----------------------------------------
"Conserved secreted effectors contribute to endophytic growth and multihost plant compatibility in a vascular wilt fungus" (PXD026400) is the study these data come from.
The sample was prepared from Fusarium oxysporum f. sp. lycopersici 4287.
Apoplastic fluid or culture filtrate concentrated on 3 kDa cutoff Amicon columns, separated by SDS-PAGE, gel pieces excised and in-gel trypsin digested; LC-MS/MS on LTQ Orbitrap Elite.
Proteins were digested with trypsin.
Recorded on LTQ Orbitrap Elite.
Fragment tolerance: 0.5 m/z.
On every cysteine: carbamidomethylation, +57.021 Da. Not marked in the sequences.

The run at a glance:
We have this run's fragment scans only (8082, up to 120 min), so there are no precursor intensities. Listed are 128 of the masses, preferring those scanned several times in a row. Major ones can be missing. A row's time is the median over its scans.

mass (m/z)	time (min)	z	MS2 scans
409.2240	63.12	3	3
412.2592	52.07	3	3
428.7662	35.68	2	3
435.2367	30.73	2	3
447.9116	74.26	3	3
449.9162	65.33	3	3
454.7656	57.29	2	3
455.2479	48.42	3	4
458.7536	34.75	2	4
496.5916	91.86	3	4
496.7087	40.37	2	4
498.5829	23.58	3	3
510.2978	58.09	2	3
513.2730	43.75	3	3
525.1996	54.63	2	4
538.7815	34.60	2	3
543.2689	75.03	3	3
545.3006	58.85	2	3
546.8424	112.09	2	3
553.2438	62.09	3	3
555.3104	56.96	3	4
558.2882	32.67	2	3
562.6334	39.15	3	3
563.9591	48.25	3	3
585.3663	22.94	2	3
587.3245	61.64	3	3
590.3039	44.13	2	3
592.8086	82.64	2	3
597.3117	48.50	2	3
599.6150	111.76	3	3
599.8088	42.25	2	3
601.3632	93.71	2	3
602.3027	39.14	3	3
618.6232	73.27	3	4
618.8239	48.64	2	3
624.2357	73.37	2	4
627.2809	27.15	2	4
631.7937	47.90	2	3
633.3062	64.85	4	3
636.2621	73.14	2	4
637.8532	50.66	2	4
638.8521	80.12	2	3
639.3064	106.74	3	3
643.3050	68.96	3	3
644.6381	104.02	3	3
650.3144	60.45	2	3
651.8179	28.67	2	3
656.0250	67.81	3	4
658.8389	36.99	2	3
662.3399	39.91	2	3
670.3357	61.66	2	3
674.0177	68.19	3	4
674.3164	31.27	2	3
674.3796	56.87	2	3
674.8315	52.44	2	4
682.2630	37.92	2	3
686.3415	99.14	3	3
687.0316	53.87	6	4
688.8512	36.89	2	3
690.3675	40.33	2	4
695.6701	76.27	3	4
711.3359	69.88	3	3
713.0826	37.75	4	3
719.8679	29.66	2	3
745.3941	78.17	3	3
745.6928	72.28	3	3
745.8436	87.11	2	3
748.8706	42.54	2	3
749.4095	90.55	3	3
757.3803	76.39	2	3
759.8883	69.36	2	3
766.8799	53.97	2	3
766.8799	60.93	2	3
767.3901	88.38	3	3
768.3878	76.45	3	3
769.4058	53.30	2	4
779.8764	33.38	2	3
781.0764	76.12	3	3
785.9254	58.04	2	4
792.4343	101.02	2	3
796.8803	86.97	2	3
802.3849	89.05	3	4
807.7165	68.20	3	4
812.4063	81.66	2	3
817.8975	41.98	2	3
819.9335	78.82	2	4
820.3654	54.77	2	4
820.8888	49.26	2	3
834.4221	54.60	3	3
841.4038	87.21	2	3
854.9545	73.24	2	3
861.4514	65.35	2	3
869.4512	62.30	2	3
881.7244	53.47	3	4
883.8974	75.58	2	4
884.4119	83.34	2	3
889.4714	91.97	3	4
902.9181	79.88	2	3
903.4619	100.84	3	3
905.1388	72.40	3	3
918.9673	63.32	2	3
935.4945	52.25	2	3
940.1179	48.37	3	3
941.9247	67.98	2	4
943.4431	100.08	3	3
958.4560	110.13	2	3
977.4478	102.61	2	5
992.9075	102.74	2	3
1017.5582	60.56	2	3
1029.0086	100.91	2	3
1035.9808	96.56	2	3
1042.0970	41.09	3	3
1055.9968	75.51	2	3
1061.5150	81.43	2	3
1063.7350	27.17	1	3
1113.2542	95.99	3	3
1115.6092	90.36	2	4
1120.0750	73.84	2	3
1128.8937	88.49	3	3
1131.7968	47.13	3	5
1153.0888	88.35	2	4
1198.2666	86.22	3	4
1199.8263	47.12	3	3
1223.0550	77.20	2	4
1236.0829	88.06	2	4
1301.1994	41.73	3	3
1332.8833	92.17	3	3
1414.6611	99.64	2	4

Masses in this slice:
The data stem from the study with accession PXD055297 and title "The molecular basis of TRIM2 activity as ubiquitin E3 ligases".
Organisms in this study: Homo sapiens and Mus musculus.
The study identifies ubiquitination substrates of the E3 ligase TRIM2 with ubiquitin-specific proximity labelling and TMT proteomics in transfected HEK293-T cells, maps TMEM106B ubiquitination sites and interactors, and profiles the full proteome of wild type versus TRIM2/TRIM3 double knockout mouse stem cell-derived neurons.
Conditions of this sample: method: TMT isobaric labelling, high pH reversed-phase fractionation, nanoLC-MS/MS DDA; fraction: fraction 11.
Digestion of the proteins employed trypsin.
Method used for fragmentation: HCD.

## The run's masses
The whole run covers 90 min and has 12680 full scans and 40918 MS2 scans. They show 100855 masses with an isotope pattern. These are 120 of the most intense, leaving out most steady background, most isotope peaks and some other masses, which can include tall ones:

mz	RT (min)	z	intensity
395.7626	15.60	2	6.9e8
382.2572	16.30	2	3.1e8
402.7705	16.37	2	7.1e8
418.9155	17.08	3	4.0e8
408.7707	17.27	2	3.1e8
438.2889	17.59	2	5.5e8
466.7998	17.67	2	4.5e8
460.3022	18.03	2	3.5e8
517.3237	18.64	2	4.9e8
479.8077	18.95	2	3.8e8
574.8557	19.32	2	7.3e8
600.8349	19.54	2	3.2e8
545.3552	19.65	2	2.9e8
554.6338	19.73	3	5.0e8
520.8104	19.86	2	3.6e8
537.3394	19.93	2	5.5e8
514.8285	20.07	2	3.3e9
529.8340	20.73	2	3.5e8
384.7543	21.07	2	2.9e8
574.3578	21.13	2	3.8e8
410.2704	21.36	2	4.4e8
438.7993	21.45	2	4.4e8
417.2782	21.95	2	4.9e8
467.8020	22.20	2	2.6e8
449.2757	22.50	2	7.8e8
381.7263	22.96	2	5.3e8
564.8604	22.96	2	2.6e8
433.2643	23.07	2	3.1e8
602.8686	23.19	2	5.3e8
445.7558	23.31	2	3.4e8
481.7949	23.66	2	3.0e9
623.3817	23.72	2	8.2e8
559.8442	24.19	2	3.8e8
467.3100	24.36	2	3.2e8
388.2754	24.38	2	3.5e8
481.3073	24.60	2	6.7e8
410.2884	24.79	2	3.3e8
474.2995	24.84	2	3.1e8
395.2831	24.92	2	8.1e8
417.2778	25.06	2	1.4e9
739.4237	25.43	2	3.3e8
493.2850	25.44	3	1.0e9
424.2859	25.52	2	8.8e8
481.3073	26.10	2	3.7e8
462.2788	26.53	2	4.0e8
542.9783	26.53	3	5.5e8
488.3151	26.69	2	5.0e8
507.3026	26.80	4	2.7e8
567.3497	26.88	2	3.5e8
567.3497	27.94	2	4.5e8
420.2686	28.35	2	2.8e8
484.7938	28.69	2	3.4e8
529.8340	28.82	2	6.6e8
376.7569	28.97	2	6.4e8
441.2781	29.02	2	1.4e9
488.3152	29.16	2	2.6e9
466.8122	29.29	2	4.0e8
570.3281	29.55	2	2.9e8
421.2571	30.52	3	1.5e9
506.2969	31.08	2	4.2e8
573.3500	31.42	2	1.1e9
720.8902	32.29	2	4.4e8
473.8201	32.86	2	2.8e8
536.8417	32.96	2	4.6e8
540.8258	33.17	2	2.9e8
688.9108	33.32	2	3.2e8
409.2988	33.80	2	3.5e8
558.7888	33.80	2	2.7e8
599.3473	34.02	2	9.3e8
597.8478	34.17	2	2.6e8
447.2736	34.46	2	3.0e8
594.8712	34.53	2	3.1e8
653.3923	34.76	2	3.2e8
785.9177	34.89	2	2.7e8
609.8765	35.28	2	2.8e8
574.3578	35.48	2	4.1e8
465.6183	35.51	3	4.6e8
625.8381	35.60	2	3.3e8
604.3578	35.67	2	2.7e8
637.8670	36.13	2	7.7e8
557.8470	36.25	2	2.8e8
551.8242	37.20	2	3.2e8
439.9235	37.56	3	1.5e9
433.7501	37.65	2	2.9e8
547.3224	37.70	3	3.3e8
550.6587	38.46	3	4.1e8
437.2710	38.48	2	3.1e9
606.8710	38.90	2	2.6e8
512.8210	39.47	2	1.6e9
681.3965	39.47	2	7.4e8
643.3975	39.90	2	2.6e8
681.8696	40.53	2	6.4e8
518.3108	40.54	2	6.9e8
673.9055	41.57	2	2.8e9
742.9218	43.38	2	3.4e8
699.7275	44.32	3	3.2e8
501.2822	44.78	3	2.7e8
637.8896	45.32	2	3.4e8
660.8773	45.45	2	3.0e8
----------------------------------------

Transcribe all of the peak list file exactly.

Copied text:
"Conserved secreted effectors contribute to endophytic growth and multihost plant compatibility in a vascular wilt fungus" (PXD026400) is the study these data come from.
The sample was prepared from Fusarium oxysporum f. sp. lycopersici 4287.
Apoplastic fluid or culture filtrate concentrated on 3 kDa cutoff Amicon columns, separated by SDS-PAGE, gel pieces excised and in-gel trypsin digested; LC-MS/MS on LTQ Orbitrap Elite.
Proteins were digested with trypsin.
Recorded on LTQ Orbitrap Elite.
Fragment tolerance: 0.5 m/z.
On every cysteine: carbamidomethylation, +57.021 Da. Not marked in the sequences.

The run at a glance:
We have this run's fragment scans only (8082, up to 120 min), so there are no precursor intensities. Listed are 128 of the masses, preferring those scanned several times in a row. Major ones can be missing. A row's time is the median over its scans.

mass (m/z)	time (min)	z	MS2 scans
409.2240	63.12	3	3
412.2592	52.07	3	3
428.7662	35.68	2	3
435.2367	30.73	2	3
447.9116	74.26	3	3
449.9162	65.33	3	3
454.7656	57.29	2	3
455.2479	48.42	3	4
458.7536	34.75	2	4
496.5916	91.86	3	4
496.7087	40.37	2	4
498.5829	23.58	3	3
510.2978	58.09	2	3
513.2730	43.75	3	3
525.1996	54.63	2	4
538.7815	34.60	2	3
543.2689	75.03	3	3
545.3006	58.85	2	3
546.8424	112.09	2	3
553.2438	62.09	3	3
555.3104	56.96	3	4
558.2882	32.67	2	3
562.6334	39.15	3	3
563.9591	48.25	3	3
585.3663	22.94	2	3
587.3245	61.64	3	3
590.3039	44.13	2	3
592.8086	82.64	2	3
597.3117	48.50	2	3
599.6150	111.76	3	3
599.8088	42.25	2	3
601.3632	93.71	2	3
602.3027	39.14	3	3
618.6232	73.27	3	4
618.8239	48.64	2	3
624.2357	73.37	2	4
627.2809	27.15	2	4
631.7937	47.90	2	3
633.3062	64.85	4	3
636.2621	73.14	2	4
637.8532	50.66	2	4
638.8521	80.12	2	3
639.3064	106.74	3	3
643.3050	68.96	3	3
644.6381	104.02	3	3
650.3144	60.45	2	3
651.8179	28.67	2	3
656.0250	67.81	3	4
658.8389	36.99	2	3
662.3399	39.91	2	3
670.3357	61.66	2	3
674.0177	68.19	3	4
674.3164	31.27	2	3
674.3796	56.87	2	3
674.8315	52.44	2	4
682.2630	37.92	2	3
686.3415	99.14	3	3
687.0316	53.87	6	4
688.8512	36.89	2	3
690.3675	40.33	2	4
695.6701	76.27	3	4
711.3359	69.88	3	3
713.0826	37.75	4	3
719.8679	29.66	2	3
745.3941	78.17	3	3
745.6928	72.28	3	3
745.8436	87.11	2	3
748.8706	42.54	2	3
749.4095	90.55	3	3
757.3803	76.39	2	3
759.8883	69.36	2	3
766.8799	53.97	2	3
766.8799	60.93	2	3
767.3901	88.38	3	3
768.3878	76.45	3	3
769.4058	53.30	2	4
779.8764	33.38	2	3
781.0764	76.12	3	3
785.9254	58.04	2	4
792.4343	101.02	2	3
796.8803	86.97	2	3
802.3849	89.05	3	4
807.7165	68.20	3	4
812.4063	81.66	2	3
817.8975	41.98	2	3
819.9335	78.82	2	4
820.3654	54.77	2	4
820.8888	49.26	2	3
834.4221	54.60	3	3
841.4038	87.21	2	3
854.9545	73.24	2	3
861.4514	65.35	2	3
869.4512	62.30	2	3
881.7244	53.47	3	4
883.8974	75.58	2	4
884.4119	83.34	2	3
889.4714	91.97	3	4
902.9181	79.88	2	3
903.4619	100.84	3	3
905.1388	72.40	3	3
918.9673	63.32	2	3
935.4945	52.25	2	3
940.1179	48.37	3	3
941.9247	67.98	2	4
943.4431	100.08	3	3
958.4560	110.13	2	3
977.4478	102.61	2	5
992.9075	102.74	2	3
1017.5582	60.56	2	3
1029.0086	100.91	2	3
1035.9808	96.56	2	3
1042.0970	41.09	3	3
1055.9968	75.51	2	3
1061.5150	81.43	2	3
1063.7350	27.17	1	3
1113.2542	95.99	3	3
1115.6092	90.36	2	4
1120.0750	73.84	2	3
1128.8937	88.49	3	3
1131.7968	47.13	3	5
1153.0888	88.35	2	4
1198.2666	86.22	3	4
1199.8263	47.12	3	3
1223.0550	77.20	2	4
1236.0829	88.06	2	4
1301.1994	41.73	3	3
1332.8833	92.17	3	3
1414.6611	99.64	2	4

Masses in this slice:
The data stem from the study with accession PXD055297 and title "The molecular basis of TRIM2 activity as ubiquitin E3 ligases".
Organisms in this study: Homo sapiens and Mus musculus.
The study identifies ubiquitination substrates of the E3 ligase TRIM2 with ubiquitin-specific proximity labelling and TMT proteomics in transfected HEK293-T cells, maps TMEM106B ubiquitination sites and interactors, and profiles the full proteome of wild type versus TRIM2/TRIM3 double knockout mouse stem cell-derived neurons.
Conditions of this sample: method: TMT isobaric labelling, high pH reversed-phase fractionation, nanoLC-MS/MS DDA; fraction: fraction 11.
Digestion of the proteins employed trypsin.
Method used for fragmentation: HCD.

## The run's masses
The whole run covers 90 min and has 12680 full scans and 40918 MS2 scans. They show 100855 masses with an isotope pattern. These are 120 of the most intense, leaving out most steady background, most isotope peaks and some other masses, which can include tall ones:

mz	RT (min)	z	intensity
395.7626	15.60	2	6.9e8
382.2572	16.30	2	3.1e8
402.7705	16.37	2	7.1e8
418.9155	17.08	3	4.0e8
408.7707	17.27	2	3.1e8
438.2889	17.59	2	5.5e8
466.7998	17.67	2	4.5e8
460.3022	18.03	2	3.5e8
517.3237	18.64	2	4.9e8
479.8077	18.95	2	3.8e8
574.8557	19.32	2	7.3e8
600.8349	19.54	2	3.2e8
545.3552	19.65	2	2.9e8
554.6338	19.73	3	5.0e8
520.8104	19.86	2	3.6e8
537.3394	19.93	2	5.5e8
514.8285	20.07	2	3.3e9
529.8340	20.73	2	3.5e8
384.7543	21.07	2	2.9e8
574.3578	21.13	2	3.8e8
410.2704	21.36	2	4.4e8
438.7993	21.45	2	4.4e8
417.2782	21.95	2	4.9e8
467.8020	22.20	2	2.6e8
449.2757	22.50	2	7.8e8
381.7263	22.96	2	5.3e8
564.8604	22.96	2	2.6e8
433.2643	23.07	2	3.1e8
602.8686	23.19	2	5.3e8
445.7558	23.31	2	3.4e8
481.7949	23.66	2	3.0e9
623.3817	23.72	2	8.2e8
559.8442	24.19	2	3.8e8
467.3100	24.36	2	3.2e8
388.2754	24.38	2	3.5e8
481.3073	24.60	2	6.7e8
410.2884	24.79	2	3.3e8
474.2995	24.84	2	3.1e8
395.2831	24.92	2	8.1e8
417.2778	25.06	2	1.4e9
739.4237	25.43	2	3.3e8
493.2850	25.44	3	1.0e9
424.2859	25.52	2	8.8e8
481.3073	26.10	2	3.7e8
462.2788	26.53	2	4.0e8
542.9783	26.53	3	5.5e8
488.3151	26.69	2	5.0e8
507.3026	26.80	4	2.7e8
567.3497	26.88	2	3.5e8
567.3497	27.94	2	4.5e8
420.2686	28.35	2	2.8e8
484.7938	28.69	2	3.4e8
529.8340	28.82	2	6.6e8
376.7569	28.97	2	6.4e8
441.2781	29.02	2	1.4e9
488.3152	29.16	2	2.6e9
466.8122	29.29	2	4.0e8
570.3281	29.55	2	2.9e8
421.2571	30.52	3	1.5e9
506.2969	31.08	2	4.2e8
573.3500	31.42	2	1.1e9
720.8902	32.29	2	4.4e8
473.8201	32.86	2	2.8e8
536.8417	32.96	2	4.6e8
540.8258	33.17	2	2.9e8
688.9108	33.32	2	3.2e8
409.2988	33.80	2	3.5e8
558.7888	33.80	2	2.7e8
599.3473	34.02	2	9.3e8
597.8478	34.17	2	2.6e8
447.2736	34.46	2	3.0e8
594.8712	34.53	2	3.1e8
653.3923	34.76	2	3.2e8
785.9177	34.89	2	2.7e8
609.8765	35.28	2	2.8e8
574.3578	35.48	2	4.1e8
465.6183	35.51	3	4.6e8
625.8381	35.60	2	3.3e8
604.3578	35.67	2	2.7e8
637.8670	36.13	2	7.7e8
557.8470	36.25	2	2.8e8
551.8242	37.20	2	3.2e8
439.9235	37.56	3	1.5e9
433.7501	37.65	2	2.9e8
547.3224	37.70	3	3.3e8
550.6587	38.46	3	4.1e8
437.2710	38.48	2	3.1e9
606.8710	38.90	2	2.6e8
512.8210	39.47	2	1.6e9
681.3965	39.47	2	7.4e8
643.3975	39.90	2	2.6e8
681.8696	40.53	2	6.4e8
518.3108	40.54	2	6.9e8
673.9055	41.57	2	2.8e9
742.9218	43.38	2	3.4e8
699.7275	44.32	3	3.2e8
501.2822	44.78	3	2.7e8
637.8896	45.32	2	3.4e8
660.8773	45.45	2	3.0e8